In the days after Hurricane Harvey, Danny Garcia used his Victoria County credit card to buy about $800 worth of mosquito repellant.

The county commissioner said, "I thought, 'If they put me in jail for this, I don't care.'"

Garcia had asked officials at the city and county emergency operations center about bug repellant and other dire needs for residents struggling in Precinct 1 but wasn't getting any answers.

When he asked about getting tarps to prevent further damage to homes, he was told the county couldn't buy tarps for private homes.

"I'm scrambling around saying, 'How could I get help for these people?'" he said.

The community was looking for a clearinghouse or a place that could lead them in the right direction to find resources immediately after the Aug. 25 hurricane.

But the group that emergency officials tasked with this responsibility had been inactive for years. The group, called Voluntary Organizations Active in Disaster, or VOAD, was not ready to coordinate relief efforts.

Victoria City Council members at a meeting Tuesday harshly criticized VOAD for its ineffectiveness and lack of coordination after Harvey.

Council members Jeff Bauknight and Josephine Soliz said the Victoria Responds hotline, which was first set up at the Emergency Operations Center, wasn't helpful for residents desperate for help.

Bauknight said organizations were coming to him wanting to serve free, hot meals, but he didn't know where to send them. He was directed to call the VOAD group, but "they had no clue what to do."

Residents would call the hotline, leave messages and never get calls back.

Bauknight said the city should have known the agencies to call when looking for volunteers to distribute water and ice.

Mayor Paul Polasek said it was frustrating not getting a response from the group.

"Even from the fundraising aspect, they were absent; we got a late start, and it cost us a lot of money," he said.

Victoria's GoFundMe account has collected $7,620 of its $1 million goal.

Not prepared

Immediately after Harvey, city and county officials wanted to hand over relief efforts to the local VOAD.

Experts say the goal of VOAD is to establish a network of agencies and organizations before a disaster so the community can quickly come together and share resources. The group should operate in partnership with the area's emergency management officials.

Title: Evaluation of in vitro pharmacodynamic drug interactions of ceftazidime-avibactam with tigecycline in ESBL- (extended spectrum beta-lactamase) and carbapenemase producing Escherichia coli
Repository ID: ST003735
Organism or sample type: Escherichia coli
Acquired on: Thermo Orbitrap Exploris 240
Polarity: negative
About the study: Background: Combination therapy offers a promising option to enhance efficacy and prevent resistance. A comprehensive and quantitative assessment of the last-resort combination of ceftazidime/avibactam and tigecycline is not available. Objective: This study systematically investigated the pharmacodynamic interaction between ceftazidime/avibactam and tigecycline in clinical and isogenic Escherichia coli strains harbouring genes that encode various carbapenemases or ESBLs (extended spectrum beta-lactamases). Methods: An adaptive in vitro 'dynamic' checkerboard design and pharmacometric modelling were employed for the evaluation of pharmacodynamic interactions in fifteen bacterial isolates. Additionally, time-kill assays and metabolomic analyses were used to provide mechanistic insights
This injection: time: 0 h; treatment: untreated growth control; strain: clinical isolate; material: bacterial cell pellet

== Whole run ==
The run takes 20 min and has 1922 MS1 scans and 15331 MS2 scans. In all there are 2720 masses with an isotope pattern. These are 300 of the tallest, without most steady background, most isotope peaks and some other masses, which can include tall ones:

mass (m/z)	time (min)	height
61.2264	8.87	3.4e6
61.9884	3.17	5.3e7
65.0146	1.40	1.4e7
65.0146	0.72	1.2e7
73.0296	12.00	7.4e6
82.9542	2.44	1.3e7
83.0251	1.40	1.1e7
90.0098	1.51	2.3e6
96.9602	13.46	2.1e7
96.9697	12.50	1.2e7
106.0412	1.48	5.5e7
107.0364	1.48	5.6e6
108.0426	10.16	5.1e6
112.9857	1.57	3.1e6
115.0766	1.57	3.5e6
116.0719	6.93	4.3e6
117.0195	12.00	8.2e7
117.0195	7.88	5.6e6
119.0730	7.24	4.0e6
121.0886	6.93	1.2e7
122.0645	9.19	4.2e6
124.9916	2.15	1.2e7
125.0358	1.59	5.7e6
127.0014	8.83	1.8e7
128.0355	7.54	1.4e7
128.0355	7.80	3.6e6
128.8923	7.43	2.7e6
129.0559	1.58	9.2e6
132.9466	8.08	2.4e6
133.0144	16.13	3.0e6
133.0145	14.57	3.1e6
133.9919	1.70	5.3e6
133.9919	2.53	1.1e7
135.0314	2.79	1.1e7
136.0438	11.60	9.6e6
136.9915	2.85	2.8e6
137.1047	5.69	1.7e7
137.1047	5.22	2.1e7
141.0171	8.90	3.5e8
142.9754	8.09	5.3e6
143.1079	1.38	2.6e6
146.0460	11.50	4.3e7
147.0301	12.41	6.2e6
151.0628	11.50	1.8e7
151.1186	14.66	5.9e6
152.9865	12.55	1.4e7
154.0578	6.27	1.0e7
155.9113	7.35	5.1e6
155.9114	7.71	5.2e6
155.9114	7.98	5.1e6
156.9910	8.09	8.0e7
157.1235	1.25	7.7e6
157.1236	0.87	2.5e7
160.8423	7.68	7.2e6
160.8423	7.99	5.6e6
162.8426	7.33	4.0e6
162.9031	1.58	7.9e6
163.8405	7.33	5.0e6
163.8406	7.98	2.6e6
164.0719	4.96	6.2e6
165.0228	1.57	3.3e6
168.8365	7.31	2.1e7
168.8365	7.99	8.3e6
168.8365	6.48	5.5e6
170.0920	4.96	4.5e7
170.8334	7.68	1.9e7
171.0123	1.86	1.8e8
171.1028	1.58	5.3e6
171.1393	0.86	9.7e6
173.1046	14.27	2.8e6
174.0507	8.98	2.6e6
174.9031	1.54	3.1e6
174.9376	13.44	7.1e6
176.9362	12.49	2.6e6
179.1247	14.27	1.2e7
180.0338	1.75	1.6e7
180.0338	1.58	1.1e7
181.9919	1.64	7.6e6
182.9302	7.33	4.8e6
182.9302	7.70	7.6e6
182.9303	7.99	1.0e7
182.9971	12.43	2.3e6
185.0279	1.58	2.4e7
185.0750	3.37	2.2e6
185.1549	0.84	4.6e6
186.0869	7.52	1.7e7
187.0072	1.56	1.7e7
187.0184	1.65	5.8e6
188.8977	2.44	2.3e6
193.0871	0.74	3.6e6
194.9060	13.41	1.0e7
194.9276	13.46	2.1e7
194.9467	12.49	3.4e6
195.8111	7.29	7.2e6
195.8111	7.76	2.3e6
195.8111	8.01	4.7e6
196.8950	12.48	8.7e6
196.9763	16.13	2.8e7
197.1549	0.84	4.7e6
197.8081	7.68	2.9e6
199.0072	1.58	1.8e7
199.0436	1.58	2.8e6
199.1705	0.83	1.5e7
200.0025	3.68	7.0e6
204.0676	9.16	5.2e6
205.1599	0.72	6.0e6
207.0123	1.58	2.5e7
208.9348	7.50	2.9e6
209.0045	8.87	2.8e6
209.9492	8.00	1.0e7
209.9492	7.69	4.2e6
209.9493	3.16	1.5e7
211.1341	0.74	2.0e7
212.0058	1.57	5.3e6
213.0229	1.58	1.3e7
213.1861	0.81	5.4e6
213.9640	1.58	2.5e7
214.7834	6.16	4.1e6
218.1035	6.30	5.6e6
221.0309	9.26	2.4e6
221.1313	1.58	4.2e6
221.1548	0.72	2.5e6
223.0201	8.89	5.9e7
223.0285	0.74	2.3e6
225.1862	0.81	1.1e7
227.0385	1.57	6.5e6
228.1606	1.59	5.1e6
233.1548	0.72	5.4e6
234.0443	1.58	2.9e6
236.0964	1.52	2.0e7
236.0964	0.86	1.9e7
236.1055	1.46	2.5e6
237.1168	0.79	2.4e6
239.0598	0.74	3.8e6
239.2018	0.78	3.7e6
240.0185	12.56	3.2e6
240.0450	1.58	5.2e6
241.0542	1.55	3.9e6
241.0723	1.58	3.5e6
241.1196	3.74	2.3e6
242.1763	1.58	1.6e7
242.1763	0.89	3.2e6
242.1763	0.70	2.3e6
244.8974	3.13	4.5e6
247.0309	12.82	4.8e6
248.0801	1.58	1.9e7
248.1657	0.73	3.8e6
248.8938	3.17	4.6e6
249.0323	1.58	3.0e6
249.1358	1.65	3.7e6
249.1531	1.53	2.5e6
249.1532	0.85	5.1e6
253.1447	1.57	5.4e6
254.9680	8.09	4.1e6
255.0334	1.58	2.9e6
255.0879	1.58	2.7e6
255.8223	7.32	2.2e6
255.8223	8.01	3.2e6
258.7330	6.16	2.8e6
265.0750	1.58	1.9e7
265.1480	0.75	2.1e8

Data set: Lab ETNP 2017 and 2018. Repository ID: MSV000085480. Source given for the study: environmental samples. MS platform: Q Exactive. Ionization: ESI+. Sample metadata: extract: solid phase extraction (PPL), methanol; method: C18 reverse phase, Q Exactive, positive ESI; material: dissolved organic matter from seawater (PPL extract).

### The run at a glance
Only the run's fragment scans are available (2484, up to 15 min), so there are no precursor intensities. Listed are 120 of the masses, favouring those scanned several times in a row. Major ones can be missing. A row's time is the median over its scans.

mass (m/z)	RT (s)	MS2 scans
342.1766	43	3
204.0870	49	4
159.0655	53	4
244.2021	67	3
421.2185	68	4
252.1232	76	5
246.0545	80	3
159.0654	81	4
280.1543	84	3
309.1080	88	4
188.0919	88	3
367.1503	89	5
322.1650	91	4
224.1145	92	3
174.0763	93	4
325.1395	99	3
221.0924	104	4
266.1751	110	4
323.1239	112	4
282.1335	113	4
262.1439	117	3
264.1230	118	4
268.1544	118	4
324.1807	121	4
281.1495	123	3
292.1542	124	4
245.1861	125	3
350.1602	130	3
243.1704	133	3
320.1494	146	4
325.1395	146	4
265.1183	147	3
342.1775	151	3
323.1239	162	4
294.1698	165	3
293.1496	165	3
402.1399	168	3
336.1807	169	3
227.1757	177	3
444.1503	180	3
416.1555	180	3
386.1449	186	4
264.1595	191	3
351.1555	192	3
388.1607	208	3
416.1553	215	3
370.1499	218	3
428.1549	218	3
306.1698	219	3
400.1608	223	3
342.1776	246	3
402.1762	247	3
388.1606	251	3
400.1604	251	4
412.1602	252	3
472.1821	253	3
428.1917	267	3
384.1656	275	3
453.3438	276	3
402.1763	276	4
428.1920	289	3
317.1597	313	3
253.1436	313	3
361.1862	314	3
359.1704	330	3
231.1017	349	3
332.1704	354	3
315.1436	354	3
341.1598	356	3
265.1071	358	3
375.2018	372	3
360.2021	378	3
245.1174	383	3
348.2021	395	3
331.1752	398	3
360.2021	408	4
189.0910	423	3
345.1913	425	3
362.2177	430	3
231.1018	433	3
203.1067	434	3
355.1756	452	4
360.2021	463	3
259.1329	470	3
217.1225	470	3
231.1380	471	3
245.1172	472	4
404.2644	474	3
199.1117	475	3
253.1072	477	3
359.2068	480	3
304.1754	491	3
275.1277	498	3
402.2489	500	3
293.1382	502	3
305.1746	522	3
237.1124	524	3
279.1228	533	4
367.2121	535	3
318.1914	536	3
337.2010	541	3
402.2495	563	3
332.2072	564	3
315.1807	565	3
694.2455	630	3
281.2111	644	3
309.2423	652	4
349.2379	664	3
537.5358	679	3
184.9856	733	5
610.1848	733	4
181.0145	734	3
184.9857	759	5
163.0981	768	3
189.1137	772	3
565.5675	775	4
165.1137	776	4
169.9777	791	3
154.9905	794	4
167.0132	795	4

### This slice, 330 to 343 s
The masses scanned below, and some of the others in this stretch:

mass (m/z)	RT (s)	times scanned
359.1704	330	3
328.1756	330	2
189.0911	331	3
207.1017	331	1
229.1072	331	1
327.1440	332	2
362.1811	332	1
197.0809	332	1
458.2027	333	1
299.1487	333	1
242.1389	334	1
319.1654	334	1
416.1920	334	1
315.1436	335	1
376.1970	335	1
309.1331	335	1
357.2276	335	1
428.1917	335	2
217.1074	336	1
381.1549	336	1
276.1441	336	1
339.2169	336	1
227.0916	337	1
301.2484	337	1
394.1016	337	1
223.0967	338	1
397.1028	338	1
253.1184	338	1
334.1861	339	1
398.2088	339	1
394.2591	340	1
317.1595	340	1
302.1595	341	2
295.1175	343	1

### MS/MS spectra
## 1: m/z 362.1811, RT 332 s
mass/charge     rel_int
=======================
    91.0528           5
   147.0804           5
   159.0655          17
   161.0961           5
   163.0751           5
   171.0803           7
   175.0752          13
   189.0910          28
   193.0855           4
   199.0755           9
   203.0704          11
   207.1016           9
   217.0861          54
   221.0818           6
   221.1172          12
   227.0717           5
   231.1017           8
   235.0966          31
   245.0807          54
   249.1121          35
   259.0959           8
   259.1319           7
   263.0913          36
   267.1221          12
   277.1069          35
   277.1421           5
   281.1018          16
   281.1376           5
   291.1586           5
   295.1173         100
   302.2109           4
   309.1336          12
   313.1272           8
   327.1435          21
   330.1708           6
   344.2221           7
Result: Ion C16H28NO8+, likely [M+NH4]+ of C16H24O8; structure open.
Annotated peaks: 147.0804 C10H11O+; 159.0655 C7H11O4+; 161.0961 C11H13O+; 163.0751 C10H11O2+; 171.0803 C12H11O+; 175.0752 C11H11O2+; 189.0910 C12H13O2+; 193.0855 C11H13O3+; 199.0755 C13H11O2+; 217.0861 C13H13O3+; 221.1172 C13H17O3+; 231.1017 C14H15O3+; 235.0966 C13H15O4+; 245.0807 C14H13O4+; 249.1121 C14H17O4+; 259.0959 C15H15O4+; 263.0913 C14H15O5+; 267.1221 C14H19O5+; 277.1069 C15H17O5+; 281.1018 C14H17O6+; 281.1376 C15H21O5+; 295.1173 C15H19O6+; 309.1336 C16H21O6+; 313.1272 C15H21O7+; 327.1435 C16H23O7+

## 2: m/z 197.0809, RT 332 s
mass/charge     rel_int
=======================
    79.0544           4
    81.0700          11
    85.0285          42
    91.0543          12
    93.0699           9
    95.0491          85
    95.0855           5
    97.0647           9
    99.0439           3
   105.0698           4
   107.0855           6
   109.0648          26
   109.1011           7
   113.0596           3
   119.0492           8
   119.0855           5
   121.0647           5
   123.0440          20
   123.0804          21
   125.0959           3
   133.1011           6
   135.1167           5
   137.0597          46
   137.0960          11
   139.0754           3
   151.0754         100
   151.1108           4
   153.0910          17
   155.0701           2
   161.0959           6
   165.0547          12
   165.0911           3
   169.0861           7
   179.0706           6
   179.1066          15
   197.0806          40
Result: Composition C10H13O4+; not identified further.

But for years before the storm, the VOAD group did not meet and had no appointed leader.

Johanna Rohan, community service coordinator and disaster coordinator for 211, said the last VOAD meeting she attended was in 2014.

She remembers then that several agencies had signed up to participate and pledged not to wait until a disaster occurred.

Rick McBrayer, Office of Emergency Management coordinator, said he did not know when the VOAD last met but remembers the American Red Cross had ensuring the VOAD was meeting on a regular basis. However, the Victoria chapter of the Red Cross merged in 2015 with the Corpus Christi chapter.

McBrayer said he wasn't sure when the local VOAD officially formed, even though the coalition should be a strong partner with emergency management.

His office's basic emergency management operation plans, which include activating the VOAD, are updated at least every five years.

McBrayer said not having the VOAD ready to stand up after Harvey is a lesson learned for his office and said he plans to help the current group get organized and work with VOAD members so they meet regularly.

"I definitely think this is something we need to solidify," he said.

Best practices

Not having an active VOAD means the community will take years longer to recover, said Greg Forrester, president and CEO of National VOAD. He points to two counties in upstate New York that experienced two storms back to back, which flooded the area.